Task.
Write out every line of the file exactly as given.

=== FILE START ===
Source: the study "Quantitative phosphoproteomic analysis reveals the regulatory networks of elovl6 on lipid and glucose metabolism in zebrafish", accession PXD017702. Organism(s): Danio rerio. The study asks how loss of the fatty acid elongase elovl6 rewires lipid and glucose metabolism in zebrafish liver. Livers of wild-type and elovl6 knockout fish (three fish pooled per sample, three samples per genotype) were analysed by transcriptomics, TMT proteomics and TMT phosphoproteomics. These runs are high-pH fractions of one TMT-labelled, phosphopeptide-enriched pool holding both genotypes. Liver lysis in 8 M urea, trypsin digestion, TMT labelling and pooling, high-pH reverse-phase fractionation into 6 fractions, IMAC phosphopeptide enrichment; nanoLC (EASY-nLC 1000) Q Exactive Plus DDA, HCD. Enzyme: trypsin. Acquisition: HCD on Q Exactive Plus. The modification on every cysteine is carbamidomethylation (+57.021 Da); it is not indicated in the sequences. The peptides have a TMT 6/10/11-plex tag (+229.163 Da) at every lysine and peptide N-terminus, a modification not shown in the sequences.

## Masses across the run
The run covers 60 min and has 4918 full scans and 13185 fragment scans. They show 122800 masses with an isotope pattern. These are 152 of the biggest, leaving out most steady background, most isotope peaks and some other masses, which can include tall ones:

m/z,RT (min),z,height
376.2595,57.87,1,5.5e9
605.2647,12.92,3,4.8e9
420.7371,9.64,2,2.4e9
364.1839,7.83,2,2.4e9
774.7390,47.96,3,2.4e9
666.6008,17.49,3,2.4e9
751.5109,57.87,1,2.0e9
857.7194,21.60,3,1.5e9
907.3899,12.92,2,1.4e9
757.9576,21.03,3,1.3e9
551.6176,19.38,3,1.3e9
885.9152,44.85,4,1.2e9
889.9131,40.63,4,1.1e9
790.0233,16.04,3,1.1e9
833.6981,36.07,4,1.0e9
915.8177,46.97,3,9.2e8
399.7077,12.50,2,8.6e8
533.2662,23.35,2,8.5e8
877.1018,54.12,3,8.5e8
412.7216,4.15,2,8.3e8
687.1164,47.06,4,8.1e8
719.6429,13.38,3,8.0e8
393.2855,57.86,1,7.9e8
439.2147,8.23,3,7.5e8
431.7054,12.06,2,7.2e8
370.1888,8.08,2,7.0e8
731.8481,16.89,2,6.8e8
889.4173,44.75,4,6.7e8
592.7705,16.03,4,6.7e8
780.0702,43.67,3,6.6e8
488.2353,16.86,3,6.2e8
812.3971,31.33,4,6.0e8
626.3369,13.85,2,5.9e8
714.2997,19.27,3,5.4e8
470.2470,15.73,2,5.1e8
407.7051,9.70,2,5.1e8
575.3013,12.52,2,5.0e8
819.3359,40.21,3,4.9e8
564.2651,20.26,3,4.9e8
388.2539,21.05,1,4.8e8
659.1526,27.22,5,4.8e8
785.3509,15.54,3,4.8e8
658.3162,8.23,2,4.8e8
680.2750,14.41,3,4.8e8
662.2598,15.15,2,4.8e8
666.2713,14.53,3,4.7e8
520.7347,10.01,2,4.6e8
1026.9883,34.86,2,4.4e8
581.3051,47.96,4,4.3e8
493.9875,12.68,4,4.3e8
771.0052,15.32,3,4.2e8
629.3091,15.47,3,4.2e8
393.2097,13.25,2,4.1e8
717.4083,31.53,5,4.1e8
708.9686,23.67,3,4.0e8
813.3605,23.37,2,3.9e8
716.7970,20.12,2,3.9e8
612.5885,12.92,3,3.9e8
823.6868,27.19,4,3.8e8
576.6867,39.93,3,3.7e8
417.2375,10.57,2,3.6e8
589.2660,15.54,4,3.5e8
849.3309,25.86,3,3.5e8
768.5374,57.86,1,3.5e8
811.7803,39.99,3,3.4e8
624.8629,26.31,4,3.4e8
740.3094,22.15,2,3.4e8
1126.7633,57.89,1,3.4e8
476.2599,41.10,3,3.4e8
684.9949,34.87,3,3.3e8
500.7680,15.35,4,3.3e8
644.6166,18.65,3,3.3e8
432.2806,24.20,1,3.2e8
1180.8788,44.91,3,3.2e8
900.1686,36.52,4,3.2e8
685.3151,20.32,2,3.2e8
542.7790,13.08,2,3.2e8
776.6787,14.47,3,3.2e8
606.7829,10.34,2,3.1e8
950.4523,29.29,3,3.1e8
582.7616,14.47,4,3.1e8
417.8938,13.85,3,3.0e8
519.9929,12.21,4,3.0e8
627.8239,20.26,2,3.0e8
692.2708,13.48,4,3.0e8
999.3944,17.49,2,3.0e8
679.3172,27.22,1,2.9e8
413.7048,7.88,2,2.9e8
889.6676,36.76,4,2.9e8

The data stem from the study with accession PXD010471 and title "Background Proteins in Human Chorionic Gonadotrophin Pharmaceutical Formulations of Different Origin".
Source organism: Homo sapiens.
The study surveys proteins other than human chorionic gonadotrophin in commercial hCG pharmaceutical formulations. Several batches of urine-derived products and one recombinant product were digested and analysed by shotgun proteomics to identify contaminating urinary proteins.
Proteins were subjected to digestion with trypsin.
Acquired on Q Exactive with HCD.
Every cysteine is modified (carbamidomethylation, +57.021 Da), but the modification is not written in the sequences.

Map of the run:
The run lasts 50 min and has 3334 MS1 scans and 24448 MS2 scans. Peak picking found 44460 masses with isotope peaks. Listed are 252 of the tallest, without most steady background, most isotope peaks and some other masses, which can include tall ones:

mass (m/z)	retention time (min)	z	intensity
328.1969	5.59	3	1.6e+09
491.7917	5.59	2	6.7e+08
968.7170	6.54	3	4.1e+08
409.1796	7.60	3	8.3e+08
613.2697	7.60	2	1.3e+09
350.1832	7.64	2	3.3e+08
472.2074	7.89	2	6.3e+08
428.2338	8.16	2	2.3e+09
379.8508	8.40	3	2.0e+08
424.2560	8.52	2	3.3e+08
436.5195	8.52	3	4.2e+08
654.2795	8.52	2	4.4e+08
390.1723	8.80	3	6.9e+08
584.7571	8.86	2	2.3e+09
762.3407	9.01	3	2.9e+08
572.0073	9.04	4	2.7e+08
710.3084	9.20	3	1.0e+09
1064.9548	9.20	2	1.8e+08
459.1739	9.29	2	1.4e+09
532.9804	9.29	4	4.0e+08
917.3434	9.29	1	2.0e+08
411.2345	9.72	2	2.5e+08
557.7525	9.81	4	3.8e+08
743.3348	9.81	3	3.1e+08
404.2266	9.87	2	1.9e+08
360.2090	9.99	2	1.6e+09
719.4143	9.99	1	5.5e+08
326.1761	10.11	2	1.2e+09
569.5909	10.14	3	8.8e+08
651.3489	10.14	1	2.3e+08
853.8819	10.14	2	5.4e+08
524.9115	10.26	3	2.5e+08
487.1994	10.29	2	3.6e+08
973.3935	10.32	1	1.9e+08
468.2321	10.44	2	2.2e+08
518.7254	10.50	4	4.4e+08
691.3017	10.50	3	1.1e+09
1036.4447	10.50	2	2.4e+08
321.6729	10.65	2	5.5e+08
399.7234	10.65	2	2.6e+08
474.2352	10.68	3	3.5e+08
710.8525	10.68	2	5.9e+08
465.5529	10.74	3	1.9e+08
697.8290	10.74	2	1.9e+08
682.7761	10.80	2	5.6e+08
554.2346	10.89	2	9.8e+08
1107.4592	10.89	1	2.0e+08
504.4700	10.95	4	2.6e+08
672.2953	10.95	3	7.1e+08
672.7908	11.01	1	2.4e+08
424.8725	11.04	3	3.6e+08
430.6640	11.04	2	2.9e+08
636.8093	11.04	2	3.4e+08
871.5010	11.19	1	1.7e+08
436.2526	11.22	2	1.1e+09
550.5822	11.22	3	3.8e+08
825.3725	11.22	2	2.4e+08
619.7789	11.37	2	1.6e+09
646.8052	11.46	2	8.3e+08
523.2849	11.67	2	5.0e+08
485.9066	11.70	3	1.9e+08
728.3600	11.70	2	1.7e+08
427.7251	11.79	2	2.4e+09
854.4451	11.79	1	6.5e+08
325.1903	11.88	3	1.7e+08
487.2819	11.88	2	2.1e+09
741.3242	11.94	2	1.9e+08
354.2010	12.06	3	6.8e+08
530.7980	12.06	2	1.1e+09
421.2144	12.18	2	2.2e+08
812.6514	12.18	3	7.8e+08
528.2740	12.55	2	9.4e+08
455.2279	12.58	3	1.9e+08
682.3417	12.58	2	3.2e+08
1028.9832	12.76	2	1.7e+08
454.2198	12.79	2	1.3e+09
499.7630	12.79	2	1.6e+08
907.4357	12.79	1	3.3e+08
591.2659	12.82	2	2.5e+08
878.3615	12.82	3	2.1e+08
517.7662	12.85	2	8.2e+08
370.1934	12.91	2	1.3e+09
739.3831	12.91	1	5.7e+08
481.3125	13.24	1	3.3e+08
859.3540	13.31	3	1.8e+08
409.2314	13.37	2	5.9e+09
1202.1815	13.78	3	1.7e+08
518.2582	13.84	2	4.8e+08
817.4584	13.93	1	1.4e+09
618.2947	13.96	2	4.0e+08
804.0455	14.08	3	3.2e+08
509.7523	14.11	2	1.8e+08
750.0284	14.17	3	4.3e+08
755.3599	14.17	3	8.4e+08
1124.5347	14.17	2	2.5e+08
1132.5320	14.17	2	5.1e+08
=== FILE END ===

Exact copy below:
Source: the study "Quantitative phosphoproteomic analysis reveals the regulatory networks of elovl6 on lipid and glucose metabolism in zebrafish", accession PXD017702. Organism(s): Danio rerio. The study asks how loss of the fatty acid elongase elovl6 rewires lipid and glucose metabolism in zebrafish liver. Livers of wild-type and elovl6 knockout fish (three fish pooled per sample, three samples per genotype) were analysed by transcriptomics, TMT proteomics and TMT phosphoproteomics. These runs are high-pH fractions of one TMT-labelled, phosphopeptide-enriched pool holding both genotypes. Liver lysis in 8 M urea, trypsin digestion, TMT labelling and pooling, high-pH reverse-phase fractionation into 6 fractions, IMAC phosphopeptide enrichment; nanoLC (EASY-nLC 1000) Q Exactive Plus DDA, HCD. Enzyme: trypsin. Acquisition: HCD on Q Exactive Plus. The modification on every cysteine is carbamidomethylation (+57.021 Da); it is not indicated in the sequences. The peptides have a TMT 6/10/11-plex tag (+229.163 Da) at every lysine and peptide N-terminus, a modification not shown in the sequences.

## Masses across the run
The run covers 60 min and has 4918 full scans and 13185 fragment scans. They show 122800 masses with an isotope pattern. These are 152 of the biggest, leaving out most steady background, most isotope peaks and some other masses, which can include tall ones:

m/z,RT (min),z,height
376.2595,57.87,1,5.5e9
605.2647,12.92,3,4.8e9
420.7371,9.64,2,2.4e9
364.1839,7.83,2,2.4e9
774.7390,47.96,3,2.4e9
666.6008,17.49,3,2.4e9
751.5109,57.87,1,2.0e9
857.7194,21.60,3,1.5e9
907.3899,12.92,2,1.4e9
757.9576,21.03,3,1.3e9
551.6176,19.38,3,1.3e9
885.9152,44.85,4,1.2e9
889.9131,40.63,4,1.1e9
790.0233,16.04,3,1.1e9
833.6981,36.07,4,1.0e9
915.8177,46.97,3,9.2e8
399.7077,12.50,2,8.6e8
533.2662,23.35,2,8.5e8
877.1018,54.12,3,8.5e8
412.7216,4.15,2,8.3e8
687.1164,47.06,4,8.1e8
719.6429,13.38,3,8.0e8
393.2855,57.86,1,7.9e8
439.2147,8.23,3,7.5e8
431.7054,12.06,2,7.2e8
370.1888,8.08,2,7.0e8
731.8481,16.89,2,6.8e8
889.4173,44.75,4,6.7e8
592.7705,16.03,4,6.7e8
780.0702,43.67,3,6.6e8
488.2353,16.86,3,6.2e8
812.3971,31.33,4,6.0e8
626.3369,13.85,2,5.9e8
714.2997,19.27,3,5.4e8
470.2470,15.73,2,5.1e8
407.7051,9.70,2,5.1e8
575.3013,12.52,2,5.0e8
819.3359,40.21,3,4.9e8
564.2651,20.26,3,4.9e8
388.2539,21.05,1,4.8e8
659.1526,27.22,5,4.8e8
785.3509,15.54,3,4.8e8
658.3162,8.23,2,4.8e8
680.2750,14.41,3,4.8e8
662.2598,15.15,2,4.8e8
666.2713,14.53,3,4.7e8
520.7347,10.01,2,4.6e8
1026.9883,34.86,2,4.4e8
581.3051,47.96,4,4.3e8
493.9875,12.68,4,4.3e8
771.0052,15.32,3,4.2e8
629.3091,15.47,3,4.2e8
393.2097,13.25,2,4.1e8
717.4083,31.53,5,4.1e8
708.9686,23.67,3,4.0e8
813.3605,23.37,2,3.9e8
716.7970,20.12,2,3.9e8
612.5885,12.92,3,3.9e8
823.6868,27.19,4,3.8e8
576.6867,39.93,3,3.7e8
417.2375,10.57,2,3.6e8
589.2660,15.54,4,3.5e8
849.3309,25.86,3,3.5e8
768.5374,57.86,1,3.5e8
811.7803,39.99,3,3.4e8
624.8629,26.31,4,3.4e8
740.3094,22.15,2,3.4e8
1126.7633,57.89,1,3.4e8
476.2599,41.10,3,3.4e8
684.9949,34.87,3,3.3e8
500.7680,15.35,4,3.3e8
644.6166,18.65,3,3.3e8
432.2806,24.20,1,3.2e8
1180.8788,44.91,3,3.2e8
900.1686,36.52,4,3.2e8
685.3151,20.32,2,3.2e8
542.7790,13.08,2,3.2e8
776.6787,14.47,3,3.2e8
606.7829,10.34,2,3.1e8
950.4523,29.29,3,3.1e8
582.7616,14.47,4,3.1e8
417.8938,13.85,3,3.0e8
519.9929,12.21,4,3.0e8
627.8239,20.26,2,3.0e8
692.2708,13.48,4,3.0e8
999.3944,17.49,2,3.0e8
679.3172,27.22,1,2.9e8
413.7048,7.88,2,2.9e8
889.6676,36.76,4,2.9e8

The data stem from the study with accession PXD010471 and title "Background Proteins in Human Chorionic Gonadotrophin Pharmaceutical Formulations of Different Origin".
Source organism: Homo sapiens.
The study surveys proteins other than human chorionic gonadotrophin in commercial hCG pharmaceutical formulations. Several batches of urine-derived products and one recombinant product were digested and analysed by shotgun proteomics to identify contaminating urinary proteins.
Proteins were subjected to digestion with trypsin.
Acquired on Q Exactive with HCD.
Every cysteine is modified (carbamidomethylation, +57.021 Da), but the modification is not written in the sequences.

Map of the run:
The run lasts 50 min and has 3334 MS1 scans and 24448 MS2 scans. Peak picking found 44460 masses with isotope peaks. Listed are 252 of the tallest, without most steady background, most isotope peaks and some other masses, which can include tall ones:

mass (m/z)	retention time (min)	z	intensity
328.1969	5.59	3	1.6e+09
491.7917	5.59	2	6.7e+08
968.7170	6.54	3	4.1e+08
409.1796	7.60	3	8.3e+08
613.2697	7.60	2	1.3e+09
350.1832	7.64	2	3.3e+08
472.2074	7.89	2	6.3e+08
428.2338	8.16	2	2.3e+09
379.8508	8.40	3	2.0e+08
424.2560	8.52	2	3.3e+08
436.5195	8.52	3	4.2e+08
654.2795	8.52	2	4.4e+08
390.1723	8.80	3	6.9e+08
584.7571	8.86	2	2.3e+09
762.3407	9.01	3	2.9e+08
572.0073	9.04	4	2.7e+08
710.3084	9.20	3	1.0e+09
1064.9548	9.20	2	1.8e+08
459.1739	9.29	2	1.4e+09
532.9804	9.29	4	4.0e+08
917.3434	9.29	1	2.0e+08
411.2345	9.72	2	2.5e+08
557.7525	9.81	4	3.8e+08
743.3348	9.81	3	3.1e+08
404.2266	9.87	2	1.9e+08
360.2090	9.99	2	1.6e+09
719.4143	9.99	1	5.5e+08
326.1761	10.11	2	1.2e+09
569.5909	10.14	3	8.8e+08
651.3489	10.14	1	2.3e+08
853.8819	10.14	2	5.4e+08
524.9115	10.26	3	2.5e+08
487.1994	10.29	2	3.6e+08
973.3935	10.32	1	1.9e+08
468.2321	10.44	2	2.2e+08
518.7254	10.50	4	4.4e+08
691.3017	10.50	3	1.1e+09
1036.4447	10.50	2	2.4e+08
321.6729	10.65	2	5.5e+08
399.7234	10.65	2	2.6e+08
474.2352	10.68	3	3.5e+08
710.8525	10.68	2	5.9e+08
465.5529	10.74	3	1.9e+08
697.8290	10.74	2	1.9e+08
682.7761	10.80	2	5.6e+08
554.2346	10.89	2	9.8e+08
1107.4592	10.89	1	2.0e+08
504.4700	10.95	4	2.6e+08
672.2953	10.95	3	7.1e+08
672.7908	11.01	1	2.4e+08
424.8725	11.04	3	3.6e+08
430.6640	11.04	2	2.9e+08
636.8093	11.04	2	3.4e+08
871.5010	11.19	1	1.7e+08
436.2526	11.22	2	1.1e+09
550.5822	11.22	3	3.8e+08
825.3725	11.22	2	2.4e+08
619.7789	11.37	2	1.6e+09
646.8052	11.46	2	8.3e+08
523.2849	11.67	2	5.0e+08
485.9066	11.70	3	1.9e+08
728.3600	11.70	2	1.7e+08
427.7251	11.79	2	2.4e+09
854.4451	11.79	1	6.5e+08
325.1903	11.88	3	1.7e+08
487.2819	11.88	2	2.1e+09
741.3242	11.94	2	1.9e+08
354.2010	12.06	3	6.8e+08
530.7980	12.06	2	1.1e+09
421.2144	12.18	2	2.2e+08
812.6514	12.18	3	7.8e+08
528.2740	12.55	2	9.4e+08
455.2279	12.58	3	1.9e+08
682.3417	12.58	2	3.2e+08
1028.9832	12.76	2	1.7e+08
454.2198	12.79	2	1.3e+09
499.7630	12.79	2	1.6e+08
907.4357	12.79	1	3.3e+08
591.2659	12.82	2	2.5e+08
878.3615	12.82	3	2.1e+08
517.7662	12.85	2	8.2e+08
370.1934	12.91	2	1.3e+09
739.3831	12.91	1	5.7e+08
481.3125	13.24	1	3.3e+08
859.3540	13.31	3	1.8e+08
409.2314	13.37	2	5.9e+09
1202.1815	13.78	3	1.7e+08
518.2582	13.84	2	4.8e+08
817.4584	13.93	1	1.4e+09
618.2947	13.96	2	4.0e+08
804.0455	14.08	3	3.2e+08
509.7523	14.11	2	1.8e+08
750.0284	14.17	3	4.3e+08
755.3599	14.17	3	8.4e+08
1124.5347	14.17	2	2.5e+08
1132.5320	14.17	2	5.1e+08